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What Do Your Cell and WIFI Signals Look Like?

Dead zones, black holes, shadows…we all have our names for those bad-reception areas that are a nuisance in a world of ubiquitous, mobile communication, but it’s hard to see exactly why they exist and how to avoid them. A group of electrical engineers at Drexel is trying to give us a better look at how antennas work — so we can understand why they drop a connection from time to time.

Researchers in the Drexel Wireless Systems Lab (DWSL) have been working for years on a number of solutions including antennas that can self-adjust their beams to send radio waves at just the right direction to find your wireless device. But it’s difficult to truly appreciate the fruits of their labors because the magic is in the manipulation of electromagnetic radiation that lies outside of the visible spectrum.

That’s why the lab came up with a nifty app, called BeamViewer, that uses augmented reality and a bit of animation to show off their handy work.

DWSL’s antennas use an algorithm that constantly learns and adjusts the shape and direction of the radio transmission to ensure a steady connection. In this demonstration, the BeamViewer app links, via cloud networking, with the nodes that control the antennas, and using the phone’s camera view, uses augmented reality to overlay the scene with colorful antenna beam graphics that shows the current direction of the electromagnetic signal.

The beams shift their shape and direction as the environment changes between the transmitter and receiver, including blocking from people and obstructions as well as interference from other wireless devices and electronic appliances — illustrating how fickle signals can be and how active the antennas must remain to stay ahead of the game.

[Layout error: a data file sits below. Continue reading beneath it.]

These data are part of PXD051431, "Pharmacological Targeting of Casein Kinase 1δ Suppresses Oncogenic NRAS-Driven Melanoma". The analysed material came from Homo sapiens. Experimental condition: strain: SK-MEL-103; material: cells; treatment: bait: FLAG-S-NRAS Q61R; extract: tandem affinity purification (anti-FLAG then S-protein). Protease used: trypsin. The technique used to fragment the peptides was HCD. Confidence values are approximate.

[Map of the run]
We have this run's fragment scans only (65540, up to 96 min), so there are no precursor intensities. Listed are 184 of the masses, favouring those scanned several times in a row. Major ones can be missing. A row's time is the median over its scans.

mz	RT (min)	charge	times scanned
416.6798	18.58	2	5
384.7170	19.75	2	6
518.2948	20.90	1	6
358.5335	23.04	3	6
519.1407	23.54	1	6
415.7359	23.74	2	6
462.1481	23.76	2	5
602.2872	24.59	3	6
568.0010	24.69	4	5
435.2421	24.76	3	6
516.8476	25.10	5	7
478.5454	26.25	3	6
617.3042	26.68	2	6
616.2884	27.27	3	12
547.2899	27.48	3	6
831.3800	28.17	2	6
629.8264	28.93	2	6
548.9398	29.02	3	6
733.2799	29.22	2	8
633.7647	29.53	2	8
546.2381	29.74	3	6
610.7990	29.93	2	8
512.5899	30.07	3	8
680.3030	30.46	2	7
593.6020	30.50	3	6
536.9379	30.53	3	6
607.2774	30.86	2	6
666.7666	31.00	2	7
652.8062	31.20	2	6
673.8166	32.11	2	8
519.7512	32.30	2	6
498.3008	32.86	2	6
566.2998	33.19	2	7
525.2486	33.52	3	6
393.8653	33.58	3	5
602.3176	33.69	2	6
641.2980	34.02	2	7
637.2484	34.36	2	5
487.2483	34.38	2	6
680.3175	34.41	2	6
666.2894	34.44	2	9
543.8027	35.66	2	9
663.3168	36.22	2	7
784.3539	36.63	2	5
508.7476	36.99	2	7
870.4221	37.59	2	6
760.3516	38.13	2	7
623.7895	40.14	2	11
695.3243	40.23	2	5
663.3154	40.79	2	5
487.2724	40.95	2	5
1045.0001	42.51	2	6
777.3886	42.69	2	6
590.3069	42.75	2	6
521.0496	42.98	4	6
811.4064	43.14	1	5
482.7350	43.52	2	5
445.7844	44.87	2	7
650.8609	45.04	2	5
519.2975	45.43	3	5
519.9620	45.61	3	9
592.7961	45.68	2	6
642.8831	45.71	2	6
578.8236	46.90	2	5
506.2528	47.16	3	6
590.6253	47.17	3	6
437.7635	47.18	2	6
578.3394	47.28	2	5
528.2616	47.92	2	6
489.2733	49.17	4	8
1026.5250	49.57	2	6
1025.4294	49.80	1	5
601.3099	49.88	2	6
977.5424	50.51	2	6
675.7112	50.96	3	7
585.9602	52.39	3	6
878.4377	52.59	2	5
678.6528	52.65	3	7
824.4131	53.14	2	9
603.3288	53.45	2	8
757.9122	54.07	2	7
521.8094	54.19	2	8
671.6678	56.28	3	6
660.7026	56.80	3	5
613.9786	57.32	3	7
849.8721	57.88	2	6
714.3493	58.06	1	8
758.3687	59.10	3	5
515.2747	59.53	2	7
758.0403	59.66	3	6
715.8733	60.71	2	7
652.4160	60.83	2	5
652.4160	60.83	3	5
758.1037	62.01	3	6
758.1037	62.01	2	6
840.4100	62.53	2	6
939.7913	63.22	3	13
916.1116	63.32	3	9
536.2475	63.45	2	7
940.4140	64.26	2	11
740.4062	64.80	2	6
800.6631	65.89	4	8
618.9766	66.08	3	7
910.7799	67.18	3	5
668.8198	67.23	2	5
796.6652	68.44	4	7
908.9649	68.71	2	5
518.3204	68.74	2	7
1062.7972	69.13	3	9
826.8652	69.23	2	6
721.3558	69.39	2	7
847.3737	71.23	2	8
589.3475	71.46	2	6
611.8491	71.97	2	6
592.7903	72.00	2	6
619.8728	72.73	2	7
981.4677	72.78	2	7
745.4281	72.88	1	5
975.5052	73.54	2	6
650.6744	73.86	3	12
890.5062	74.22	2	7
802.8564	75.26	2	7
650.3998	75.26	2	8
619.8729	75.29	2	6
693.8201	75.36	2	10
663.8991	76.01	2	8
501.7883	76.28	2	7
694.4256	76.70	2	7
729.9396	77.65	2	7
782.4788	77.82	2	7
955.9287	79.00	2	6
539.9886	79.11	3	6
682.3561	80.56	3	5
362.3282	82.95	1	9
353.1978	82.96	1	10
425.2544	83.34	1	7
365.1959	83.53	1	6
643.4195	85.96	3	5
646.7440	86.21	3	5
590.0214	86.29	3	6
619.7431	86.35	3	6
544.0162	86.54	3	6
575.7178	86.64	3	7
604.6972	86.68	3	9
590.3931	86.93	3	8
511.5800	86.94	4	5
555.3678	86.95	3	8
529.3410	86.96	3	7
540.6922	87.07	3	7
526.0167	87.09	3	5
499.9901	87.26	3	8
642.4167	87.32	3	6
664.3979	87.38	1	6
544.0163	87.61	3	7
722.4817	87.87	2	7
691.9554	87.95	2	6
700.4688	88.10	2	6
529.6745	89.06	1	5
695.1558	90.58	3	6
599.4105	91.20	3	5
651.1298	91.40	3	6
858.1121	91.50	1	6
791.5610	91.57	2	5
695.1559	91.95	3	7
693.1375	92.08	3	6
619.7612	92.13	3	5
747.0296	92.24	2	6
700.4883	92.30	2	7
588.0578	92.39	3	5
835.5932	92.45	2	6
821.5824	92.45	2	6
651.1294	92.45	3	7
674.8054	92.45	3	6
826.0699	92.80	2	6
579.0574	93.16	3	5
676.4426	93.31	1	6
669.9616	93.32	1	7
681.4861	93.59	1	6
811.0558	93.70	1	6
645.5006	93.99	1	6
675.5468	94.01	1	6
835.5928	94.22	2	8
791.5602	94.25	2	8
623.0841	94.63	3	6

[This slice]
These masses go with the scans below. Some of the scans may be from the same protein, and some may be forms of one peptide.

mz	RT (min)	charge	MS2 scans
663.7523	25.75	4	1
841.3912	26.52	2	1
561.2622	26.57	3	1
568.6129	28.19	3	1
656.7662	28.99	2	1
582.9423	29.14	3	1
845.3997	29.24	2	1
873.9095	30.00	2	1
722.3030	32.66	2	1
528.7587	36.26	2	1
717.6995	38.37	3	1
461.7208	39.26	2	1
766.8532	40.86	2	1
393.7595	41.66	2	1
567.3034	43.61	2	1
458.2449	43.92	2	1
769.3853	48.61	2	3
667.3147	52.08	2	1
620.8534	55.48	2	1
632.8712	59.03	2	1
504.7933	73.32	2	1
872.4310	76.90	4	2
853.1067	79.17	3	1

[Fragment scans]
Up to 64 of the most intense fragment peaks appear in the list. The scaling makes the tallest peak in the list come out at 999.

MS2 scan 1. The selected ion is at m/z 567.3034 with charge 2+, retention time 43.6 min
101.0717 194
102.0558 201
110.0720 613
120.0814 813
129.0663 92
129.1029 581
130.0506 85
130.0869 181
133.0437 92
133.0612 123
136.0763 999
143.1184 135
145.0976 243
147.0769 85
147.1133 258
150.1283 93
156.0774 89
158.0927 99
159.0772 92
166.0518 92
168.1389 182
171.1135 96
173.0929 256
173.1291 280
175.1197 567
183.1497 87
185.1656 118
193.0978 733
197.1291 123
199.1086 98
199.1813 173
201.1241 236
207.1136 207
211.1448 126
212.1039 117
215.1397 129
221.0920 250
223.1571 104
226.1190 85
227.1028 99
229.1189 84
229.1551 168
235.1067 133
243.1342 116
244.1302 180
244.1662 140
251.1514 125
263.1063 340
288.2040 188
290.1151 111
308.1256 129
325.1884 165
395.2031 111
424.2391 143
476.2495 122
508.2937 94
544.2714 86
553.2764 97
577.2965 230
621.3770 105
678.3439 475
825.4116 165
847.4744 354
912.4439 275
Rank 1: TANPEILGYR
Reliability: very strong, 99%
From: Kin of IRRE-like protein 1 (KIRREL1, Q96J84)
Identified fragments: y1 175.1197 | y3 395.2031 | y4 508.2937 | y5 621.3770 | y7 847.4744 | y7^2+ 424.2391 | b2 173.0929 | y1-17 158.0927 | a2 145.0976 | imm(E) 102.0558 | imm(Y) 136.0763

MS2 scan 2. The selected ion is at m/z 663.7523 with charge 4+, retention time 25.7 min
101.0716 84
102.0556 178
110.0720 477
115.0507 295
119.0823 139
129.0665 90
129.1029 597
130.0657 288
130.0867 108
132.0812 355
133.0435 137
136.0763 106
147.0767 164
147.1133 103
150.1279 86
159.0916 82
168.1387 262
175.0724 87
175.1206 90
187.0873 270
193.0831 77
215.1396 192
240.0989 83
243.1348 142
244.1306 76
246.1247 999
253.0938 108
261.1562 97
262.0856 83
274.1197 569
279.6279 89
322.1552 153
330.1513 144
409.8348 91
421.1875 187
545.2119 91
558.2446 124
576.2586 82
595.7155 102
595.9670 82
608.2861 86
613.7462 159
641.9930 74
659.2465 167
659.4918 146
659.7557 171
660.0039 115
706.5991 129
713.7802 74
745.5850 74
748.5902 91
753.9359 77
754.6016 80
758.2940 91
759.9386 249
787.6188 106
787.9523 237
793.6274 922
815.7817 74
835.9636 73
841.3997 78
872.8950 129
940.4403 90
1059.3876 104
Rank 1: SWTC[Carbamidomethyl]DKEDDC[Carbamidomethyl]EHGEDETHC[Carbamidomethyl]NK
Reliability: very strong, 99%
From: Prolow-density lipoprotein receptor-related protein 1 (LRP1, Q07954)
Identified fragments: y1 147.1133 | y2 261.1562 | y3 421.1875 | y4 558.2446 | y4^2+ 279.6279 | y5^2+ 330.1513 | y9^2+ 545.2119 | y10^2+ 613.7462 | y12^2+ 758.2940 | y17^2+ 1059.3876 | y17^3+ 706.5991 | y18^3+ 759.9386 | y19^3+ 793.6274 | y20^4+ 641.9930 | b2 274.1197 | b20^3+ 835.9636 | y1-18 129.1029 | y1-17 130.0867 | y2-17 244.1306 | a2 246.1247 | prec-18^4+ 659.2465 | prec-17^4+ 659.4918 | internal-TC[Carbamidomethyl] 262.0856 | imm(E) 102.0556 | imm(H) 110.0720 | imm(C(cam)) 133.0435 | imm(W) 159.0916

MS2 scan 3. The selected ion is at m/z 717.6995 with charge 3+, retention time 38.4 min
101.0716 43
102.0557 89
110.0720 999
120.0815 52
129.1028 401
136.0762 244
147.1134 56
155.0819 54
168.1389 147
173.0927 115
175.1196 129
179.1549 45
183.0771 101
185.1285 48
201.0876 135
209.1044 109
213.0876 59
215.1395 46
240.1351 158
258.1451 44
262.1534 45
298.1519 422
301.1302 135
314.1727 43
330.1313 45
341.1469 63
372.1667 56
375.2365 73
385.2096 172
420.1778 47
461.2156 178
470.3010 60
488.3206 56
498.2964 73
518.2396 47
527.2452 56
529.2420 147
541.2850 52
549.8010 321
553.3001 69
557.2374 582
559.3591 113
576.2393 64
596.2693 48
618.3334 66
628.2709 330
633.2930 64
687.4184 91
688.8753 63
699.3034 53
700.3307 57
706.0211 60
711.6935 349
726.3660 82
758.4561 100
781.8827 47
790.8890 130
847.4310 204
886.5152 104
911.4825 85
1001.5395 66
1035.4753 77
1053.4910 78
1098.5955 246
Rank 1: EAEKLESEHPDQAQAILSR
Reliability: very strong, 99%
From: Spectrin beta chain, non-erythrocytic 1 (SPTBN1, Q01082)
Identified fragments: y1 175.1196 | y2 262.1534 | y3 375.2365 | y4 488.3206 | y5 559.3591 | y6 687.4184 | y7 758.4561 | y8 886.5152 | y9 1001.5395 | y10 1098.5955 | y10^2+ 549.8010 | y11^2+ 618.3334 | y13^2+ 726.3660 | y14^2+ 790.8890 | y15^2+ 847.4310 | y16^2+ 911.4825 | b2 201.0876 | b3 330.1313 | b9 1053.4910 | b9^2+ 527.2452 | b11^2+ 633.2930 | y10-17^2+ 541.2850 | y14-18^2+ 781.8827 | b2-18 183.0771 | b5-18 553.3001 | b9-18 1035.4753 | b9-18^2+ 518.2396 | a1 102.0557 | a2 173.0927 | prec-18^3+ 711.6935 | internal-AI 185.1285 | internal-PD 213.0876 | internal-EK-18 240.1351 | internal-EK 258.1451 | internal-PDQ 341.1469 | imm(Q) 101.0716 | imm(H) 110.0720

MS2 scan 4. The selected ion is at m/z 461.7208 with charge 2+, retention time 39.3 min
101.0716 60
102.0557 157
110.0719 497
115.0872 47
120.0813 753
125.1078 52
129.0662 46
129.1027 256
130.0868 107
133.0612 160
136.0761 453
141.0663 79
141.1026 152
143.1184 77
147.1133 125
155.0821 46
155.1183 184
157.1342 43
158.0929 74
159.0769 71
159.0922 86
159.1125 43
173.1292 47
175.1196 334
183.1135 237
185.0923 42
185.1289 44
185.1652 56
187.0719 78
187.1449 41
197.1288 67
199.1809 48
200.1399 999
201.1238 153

Students in the Drexel Wireless Systems Lab created an augmented reality app to view the pattern of electromagnetic radiation from wireless antennas.

“This visualization is a way to show all the things that can affect signal patterns, things like physical obstructions, other signals in the same bandwidth, jamming devices, and other electromagnetic radiation, just to name a few,” said Kapil Dandekar, PhD, director of DWSL and a professor in the College of Engineering. “I always tell my students, if you could see all the non-ideal effects that your wireless signals experience, you’d be amazed that our devices ever get reception.”

The team recently presented BeamViewer at one of the top IEEE networking conferences (INFOCOM 2016), and allowed the entire audience to download the app to see a set of their smart antennas in action

“Before this app, the only way to ‘visualize’ what the antennas were doing in real- time was to look at indirect link throughput and quality measures,” Dandekar said. “With BeamViewer we can show the difference between a standard antenna — which has a signal pattern that looks like a static, floating doughnut — and smart reconfigurable antennas, whose signals are always adjusting to find a better direction.”

The group plans to make an iOS and Android version of BeamViewer publicly available as a teaching and research tool.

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